In the past two seasons, Everton has avoided relegation by the skin of its teeth. The storied club hasn’t experienced the drop since 1951, and while the celebrations upon clinching safety were exuberant, it’s not something Everton wants to turn into an annual tradition. One would hope that flirting with utter calamity would inspire owner Farhad Moshiri to address Everton’s most glaring issue: an inability to consistently score goals. The club bagged the second-fewest goals in the Premier League last season, a situation that was compounded by the fact that injury-prone striker Dominic Calvert-Lewin spent long spells on the sidelines.
Sure enough, Calvert-Lewin is set to miss more time this season after a gnarly collision with Aston Villa goalkeeper Emi Martínez left him with a swollen cheekbone. The injury might’ve been a freak accident, but at this point, Everton should consider Calvert-Lewin’s availability a bonus, not an expectation. In any case, Everton has yet to score a goal this season, and it already feels inevitable that the club will endure another grueling relegation battle.
The good news for Everton fans: The club has completed the signing of Udinese striker Beto, which should give the Toffees more attacking options. A reliable (and healthy) no. 9 could be all that manager Sean Dyche needs to pull off another miracle. After masterminding Burnley’s Premier League survival for years on a shoestring budget—and one inexplicable season in which the team qualified for the Europa League—Dyche has turned parking the bus into an art form. (I’m really not trying to sound dismissive of Dyche’s methods; it’s not the prettiest football, but the dude gets results!) You can never completely rule out a side managed by Brexit Diego Simeone, but if Everton’s beleaguered forwards continue struggling in front of goal, the supporters’ discontent with Moshiri’s ownership will only grow.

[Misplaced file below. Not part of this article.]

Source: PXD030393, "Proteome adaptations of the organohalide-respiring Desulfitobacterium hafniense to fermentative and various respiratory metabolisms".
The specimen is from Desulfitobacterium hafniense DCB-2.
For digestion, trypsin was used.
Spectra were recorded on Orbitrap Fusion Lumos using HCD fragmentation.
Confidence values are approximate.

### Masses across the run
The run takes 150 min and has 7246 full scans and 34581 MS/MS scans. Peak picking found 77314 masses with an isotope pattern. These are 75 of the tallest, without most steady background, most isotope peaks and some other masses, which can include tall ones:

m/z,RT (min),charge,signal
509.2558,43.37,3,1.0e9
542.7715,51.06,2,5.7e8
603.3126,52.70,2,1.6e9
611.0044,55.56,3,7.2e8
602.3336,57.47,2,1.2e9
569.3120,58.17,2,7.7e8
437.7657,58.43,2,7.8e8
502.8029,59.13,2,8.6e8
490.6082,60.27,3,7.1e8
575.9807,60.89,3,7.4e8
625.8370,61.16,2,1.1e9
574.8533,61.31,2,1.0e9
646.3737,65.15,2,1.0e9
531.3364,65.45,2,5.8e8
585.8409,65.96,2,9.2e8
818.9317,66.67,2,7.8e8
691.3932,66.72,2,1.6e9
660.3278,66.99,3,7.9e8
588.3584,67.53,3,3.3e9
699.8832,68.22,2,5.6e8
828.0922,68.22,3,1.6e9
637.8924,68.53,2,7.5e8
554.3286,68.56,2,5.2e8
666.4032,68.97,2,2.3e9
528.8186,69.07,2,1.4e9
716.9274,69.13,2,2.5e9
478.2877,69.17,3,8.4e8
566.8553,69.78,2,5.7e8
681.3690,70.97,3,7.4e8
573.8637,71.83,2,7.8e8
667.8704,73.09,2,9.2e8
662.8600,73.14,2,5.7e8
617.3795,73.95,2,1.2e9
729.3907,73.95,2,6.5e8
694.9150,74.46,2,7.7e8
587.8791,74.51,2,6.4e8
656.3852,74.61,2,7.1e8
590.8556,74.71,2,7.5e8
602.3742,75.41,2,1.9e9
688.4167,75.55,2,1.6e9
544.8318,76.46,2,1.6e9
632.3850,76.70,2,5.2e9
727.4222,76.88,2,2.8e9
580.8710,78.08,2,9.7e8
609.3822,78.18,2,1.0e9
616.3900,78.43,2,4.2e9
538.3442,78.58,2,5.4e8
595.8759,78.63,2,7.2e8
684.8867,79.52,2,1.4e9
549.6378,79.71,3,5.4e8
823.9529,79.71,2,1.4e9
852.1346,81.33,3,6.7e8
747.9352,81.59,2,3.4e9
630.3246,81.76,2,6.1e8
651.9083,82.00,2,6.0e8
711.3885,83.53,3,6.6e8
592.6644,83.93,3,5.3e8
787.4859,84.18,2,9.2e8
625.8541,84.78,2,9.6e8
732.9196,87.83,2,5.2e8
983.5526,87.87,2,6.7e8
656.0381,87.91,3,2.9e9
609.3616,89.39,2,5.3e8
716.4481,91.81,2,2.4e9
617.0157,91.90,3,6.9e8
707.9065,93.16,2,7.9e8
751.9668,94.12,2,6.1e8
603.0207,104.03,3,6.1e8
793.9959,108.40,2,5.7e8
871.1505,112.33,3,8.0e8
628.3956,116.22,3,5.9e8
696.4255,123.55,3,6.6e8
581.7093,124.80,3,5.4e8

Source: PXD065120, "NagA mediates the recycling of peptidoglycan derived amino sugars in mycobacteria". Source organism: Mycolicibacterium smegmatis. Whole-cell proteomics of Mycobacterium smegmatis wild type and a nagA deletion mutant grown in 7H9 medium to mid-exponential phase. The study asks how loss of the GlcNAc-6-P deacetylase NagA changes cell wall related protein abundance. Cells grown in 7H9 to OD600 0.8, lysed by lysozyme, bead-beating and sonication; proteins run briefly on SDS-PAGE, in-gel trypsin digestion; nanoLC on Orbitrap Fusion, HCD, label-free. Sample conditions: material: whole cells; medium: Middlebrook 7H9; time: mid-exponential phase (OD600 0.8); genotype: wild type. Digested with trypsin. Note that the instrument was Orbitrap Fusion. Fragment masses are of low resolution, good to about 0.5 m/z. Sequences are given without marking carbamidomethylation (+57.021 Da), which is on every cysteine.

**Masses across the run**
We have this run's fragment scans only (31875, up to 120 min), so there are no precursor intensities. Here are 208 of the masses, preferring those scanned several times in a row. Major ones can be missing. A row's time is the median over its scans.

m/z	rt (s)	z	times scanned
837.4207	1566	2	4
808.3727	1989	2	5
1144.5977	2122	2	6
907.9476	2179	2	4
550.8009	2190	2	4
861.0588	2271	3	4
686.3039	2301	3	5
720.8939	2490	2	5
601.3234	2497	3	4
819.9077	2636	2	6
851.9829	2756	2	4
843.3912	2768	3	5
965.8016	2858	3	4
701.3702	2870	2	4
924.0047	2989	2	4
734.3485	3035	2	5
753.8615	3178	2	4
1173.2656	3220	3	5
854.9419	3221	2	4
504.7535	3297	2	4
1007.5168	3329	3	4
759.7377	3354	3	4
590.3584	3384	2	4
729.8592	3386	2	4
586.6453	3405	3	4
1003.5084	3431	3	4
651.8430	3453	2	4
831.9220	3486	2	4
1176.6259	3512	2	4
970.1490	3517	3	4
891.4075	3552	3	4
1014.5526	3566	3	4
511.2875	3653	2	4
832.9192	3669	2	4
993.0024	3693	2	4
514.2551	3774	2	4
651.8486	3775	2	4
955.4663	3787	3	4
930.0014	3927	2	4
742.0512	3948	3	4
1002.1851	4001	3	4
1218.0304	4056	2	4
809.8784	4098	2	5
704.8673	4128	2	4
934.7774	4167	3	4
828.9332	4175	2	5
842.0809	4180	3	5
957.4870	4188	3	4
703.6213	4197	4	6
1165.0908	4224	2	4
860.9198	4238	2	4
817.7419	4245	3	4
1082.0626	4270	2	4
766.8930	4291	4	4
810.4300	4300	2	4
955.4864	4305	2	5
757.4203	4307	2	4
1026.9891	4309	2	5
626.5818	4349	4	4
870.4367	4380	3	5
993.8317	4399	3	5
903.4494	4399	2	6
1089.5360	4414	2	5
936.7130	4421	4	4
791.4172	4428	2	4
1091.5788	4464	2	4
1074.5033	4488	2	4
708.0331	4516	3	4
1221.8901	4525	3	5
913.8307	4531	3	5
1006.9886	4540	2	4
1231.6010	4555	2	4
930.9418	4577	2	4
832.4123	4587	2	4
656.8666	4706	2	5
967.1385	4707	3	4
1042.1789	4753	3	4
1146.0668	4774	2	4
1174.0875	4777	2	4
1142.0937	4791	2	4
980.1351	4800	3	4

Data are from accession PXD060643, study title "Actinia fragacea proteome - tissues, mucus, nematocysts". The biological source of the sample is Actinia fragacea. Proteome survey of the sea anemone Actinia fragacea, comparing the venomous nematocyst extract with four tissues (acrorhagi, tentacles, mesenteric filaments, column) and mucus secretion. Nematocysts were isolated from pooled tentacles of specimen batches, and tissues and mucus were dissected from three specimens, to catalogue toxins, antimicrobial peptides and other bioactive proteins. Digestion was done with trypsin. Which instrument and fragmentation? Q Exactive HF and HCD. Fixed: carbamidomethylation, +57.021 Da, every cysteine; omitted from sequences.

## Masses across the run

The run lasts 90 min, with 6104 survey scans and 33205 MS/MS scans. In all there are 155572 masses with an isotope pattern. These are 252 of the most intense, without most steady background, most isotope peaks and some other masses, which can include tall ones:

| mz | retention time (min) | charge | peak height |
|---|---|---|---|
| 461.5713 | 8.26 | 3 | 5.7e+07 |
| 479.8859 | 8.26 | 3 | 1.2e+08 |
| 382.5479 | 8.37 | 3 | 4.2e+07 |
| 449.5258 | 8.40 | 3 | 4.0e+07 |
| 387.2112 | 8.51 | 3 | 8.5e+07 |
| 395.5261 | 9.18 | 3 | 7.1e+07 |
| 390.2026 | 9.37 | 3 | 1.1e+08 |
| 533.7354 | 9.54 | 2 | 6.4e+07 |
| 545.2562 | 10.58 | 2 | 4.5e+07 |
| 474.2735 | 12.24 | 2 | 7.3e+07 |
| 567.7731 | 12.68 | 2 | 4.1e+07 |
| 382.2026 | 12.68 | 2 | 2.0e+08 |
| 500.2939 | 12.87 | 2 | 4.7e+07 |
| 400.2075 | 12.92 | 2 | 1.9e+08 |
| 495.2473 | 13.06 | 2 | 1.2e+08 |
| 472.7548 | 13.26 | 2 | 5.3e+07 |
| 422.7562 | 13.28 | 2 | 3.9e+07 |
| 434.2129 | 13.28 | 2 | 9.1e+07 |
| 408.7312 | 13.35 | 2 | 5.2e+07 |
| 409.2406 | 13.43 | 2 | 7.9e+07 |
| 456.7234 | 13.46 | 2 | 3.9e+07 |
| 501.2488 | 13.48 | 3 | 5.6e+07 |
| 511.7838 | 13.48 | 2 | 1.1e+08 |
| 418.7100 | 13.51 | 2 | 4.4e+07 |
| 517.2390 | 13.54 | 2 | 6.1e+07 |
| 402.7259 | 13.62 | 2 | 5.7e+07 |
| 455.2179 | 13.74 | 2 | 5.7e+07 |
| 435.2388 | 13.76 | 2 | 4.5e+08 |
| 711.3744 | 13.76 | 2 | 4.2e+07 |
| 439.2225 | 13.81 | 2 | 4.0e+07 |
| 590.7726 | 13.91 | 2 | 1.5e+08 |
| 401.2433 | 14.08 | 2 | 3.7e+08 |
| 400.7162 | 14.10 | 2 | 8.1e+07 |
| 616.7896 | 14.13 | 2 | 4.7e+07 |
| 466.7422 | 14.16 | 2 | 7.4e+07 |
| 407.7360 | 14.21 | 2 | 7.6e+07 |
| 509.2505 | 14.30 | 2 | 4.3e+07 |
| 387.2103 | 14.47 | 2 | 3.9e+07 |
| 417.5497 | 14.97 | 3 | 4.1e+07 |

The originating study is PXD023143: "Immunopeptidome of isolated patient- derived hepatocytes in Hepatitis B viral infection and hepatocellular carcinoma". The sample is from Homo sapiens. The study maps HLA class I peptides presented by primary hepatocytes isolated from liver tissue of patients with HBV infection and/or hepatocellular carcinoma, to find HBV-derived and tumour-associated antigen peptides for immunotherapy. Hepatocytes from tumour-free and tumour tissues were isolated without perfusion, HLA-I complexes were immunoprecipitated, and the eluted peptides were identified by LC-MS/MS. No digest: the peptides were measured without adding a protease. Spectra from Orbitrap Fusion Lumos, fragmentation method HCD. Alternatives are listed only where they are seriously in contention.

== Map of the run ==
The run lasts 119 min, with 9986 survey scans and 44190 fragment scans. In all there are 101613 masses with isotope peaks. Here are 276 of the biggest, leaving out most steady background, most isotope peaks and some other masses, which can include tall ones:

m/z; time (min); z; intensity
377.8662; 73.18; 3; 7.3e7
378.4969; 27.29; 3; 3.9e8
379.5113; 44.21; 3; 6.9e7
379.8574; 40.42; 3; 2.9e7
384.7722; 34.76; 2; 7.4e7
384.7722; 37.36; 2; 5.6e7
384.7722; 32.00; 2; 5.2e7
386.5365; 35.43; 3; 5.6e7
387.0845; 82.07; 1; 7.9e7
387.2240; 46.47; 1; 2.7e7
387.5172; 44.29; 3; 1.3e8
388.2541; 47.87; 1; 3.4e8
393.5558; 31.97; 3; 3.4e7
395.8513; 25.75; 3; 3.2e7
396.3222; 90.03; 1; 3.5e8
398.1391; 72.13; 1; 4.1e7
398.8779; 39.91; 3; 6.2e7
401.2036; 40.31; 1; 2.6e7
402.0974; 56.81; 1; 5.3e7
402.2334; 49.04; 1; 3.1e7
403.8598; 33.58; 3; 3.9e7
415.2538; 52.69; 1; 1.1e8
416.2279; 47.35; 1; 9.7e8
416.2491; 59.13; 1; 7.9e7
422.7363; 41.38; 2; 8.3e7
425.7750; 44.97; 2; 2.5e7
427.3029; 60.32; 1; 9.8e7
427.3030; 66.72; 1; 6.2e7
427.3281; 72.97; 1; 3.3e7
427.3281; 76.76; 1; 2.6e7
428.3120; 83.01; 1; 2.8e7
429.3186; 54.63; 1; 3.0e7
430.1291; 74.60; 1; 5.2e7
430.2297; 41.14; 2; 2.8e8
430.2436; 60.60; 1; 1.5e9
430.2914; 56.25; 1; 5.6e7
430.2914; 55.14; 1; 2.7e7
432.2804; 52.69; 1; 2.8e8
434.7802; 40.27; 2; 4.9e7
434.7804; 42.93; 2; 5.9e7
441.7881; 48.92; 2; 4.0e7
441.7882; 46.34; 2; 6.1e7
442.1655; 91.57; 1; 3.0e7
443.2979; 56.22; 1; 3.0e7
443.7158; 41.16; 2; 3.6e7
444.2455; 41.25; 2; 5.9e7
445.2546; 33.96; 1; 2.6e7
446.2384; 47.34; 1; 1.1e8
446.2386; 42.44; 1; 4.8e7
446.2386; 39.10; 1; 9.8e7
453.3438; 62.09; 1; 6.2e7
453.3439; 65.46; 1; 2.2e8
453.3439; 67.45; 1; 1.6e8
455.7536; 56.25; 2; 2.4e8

In theory, the implementation of the video assistant referee was meant to prevent obvious errors—a penalty awarded from a dive, an allowed goal despite an offside in the buildup—from ruining the integrity of the sport. In execution, however, VAR has been the subject of frequent disdain and derision. It’s a sentiment that isn’t helped by former Premier League referee Mike Dean’s recent admission that he let multiple errors slide in a match last season so that his “mate” and fellow referee Anthony Taylor could save face.
It would be one thing if the most glaring VAR mishaps happened in previous seasons; for better or worse, the dust has already settled. But just three match weeks into the new campaign, VAR has once again become the subject of intense scrutiny. A couple of examples: VAR didn’t award Wolves a penalty in its opening match of the season despite the fact that Manchester United goalkeeper André Onana clattered into forward Sasa Kalajdzic, and Liverpool midfielder Alexis Mac Allister was given a straight red for a challenge on Bournemouth’s Ryan Christie that warranted only a yellow card.
Thankfully, the Premier League has tried making amends for these questionable decisions: The referees in charge of the Wolves-United match weren’t selected for the following match week, while Mac Allister’s red card was overturned on appeal. But the more these kinds of problems persist, the more that fans will question whether referees are using VAR for the good of the game—or to spare their blushes.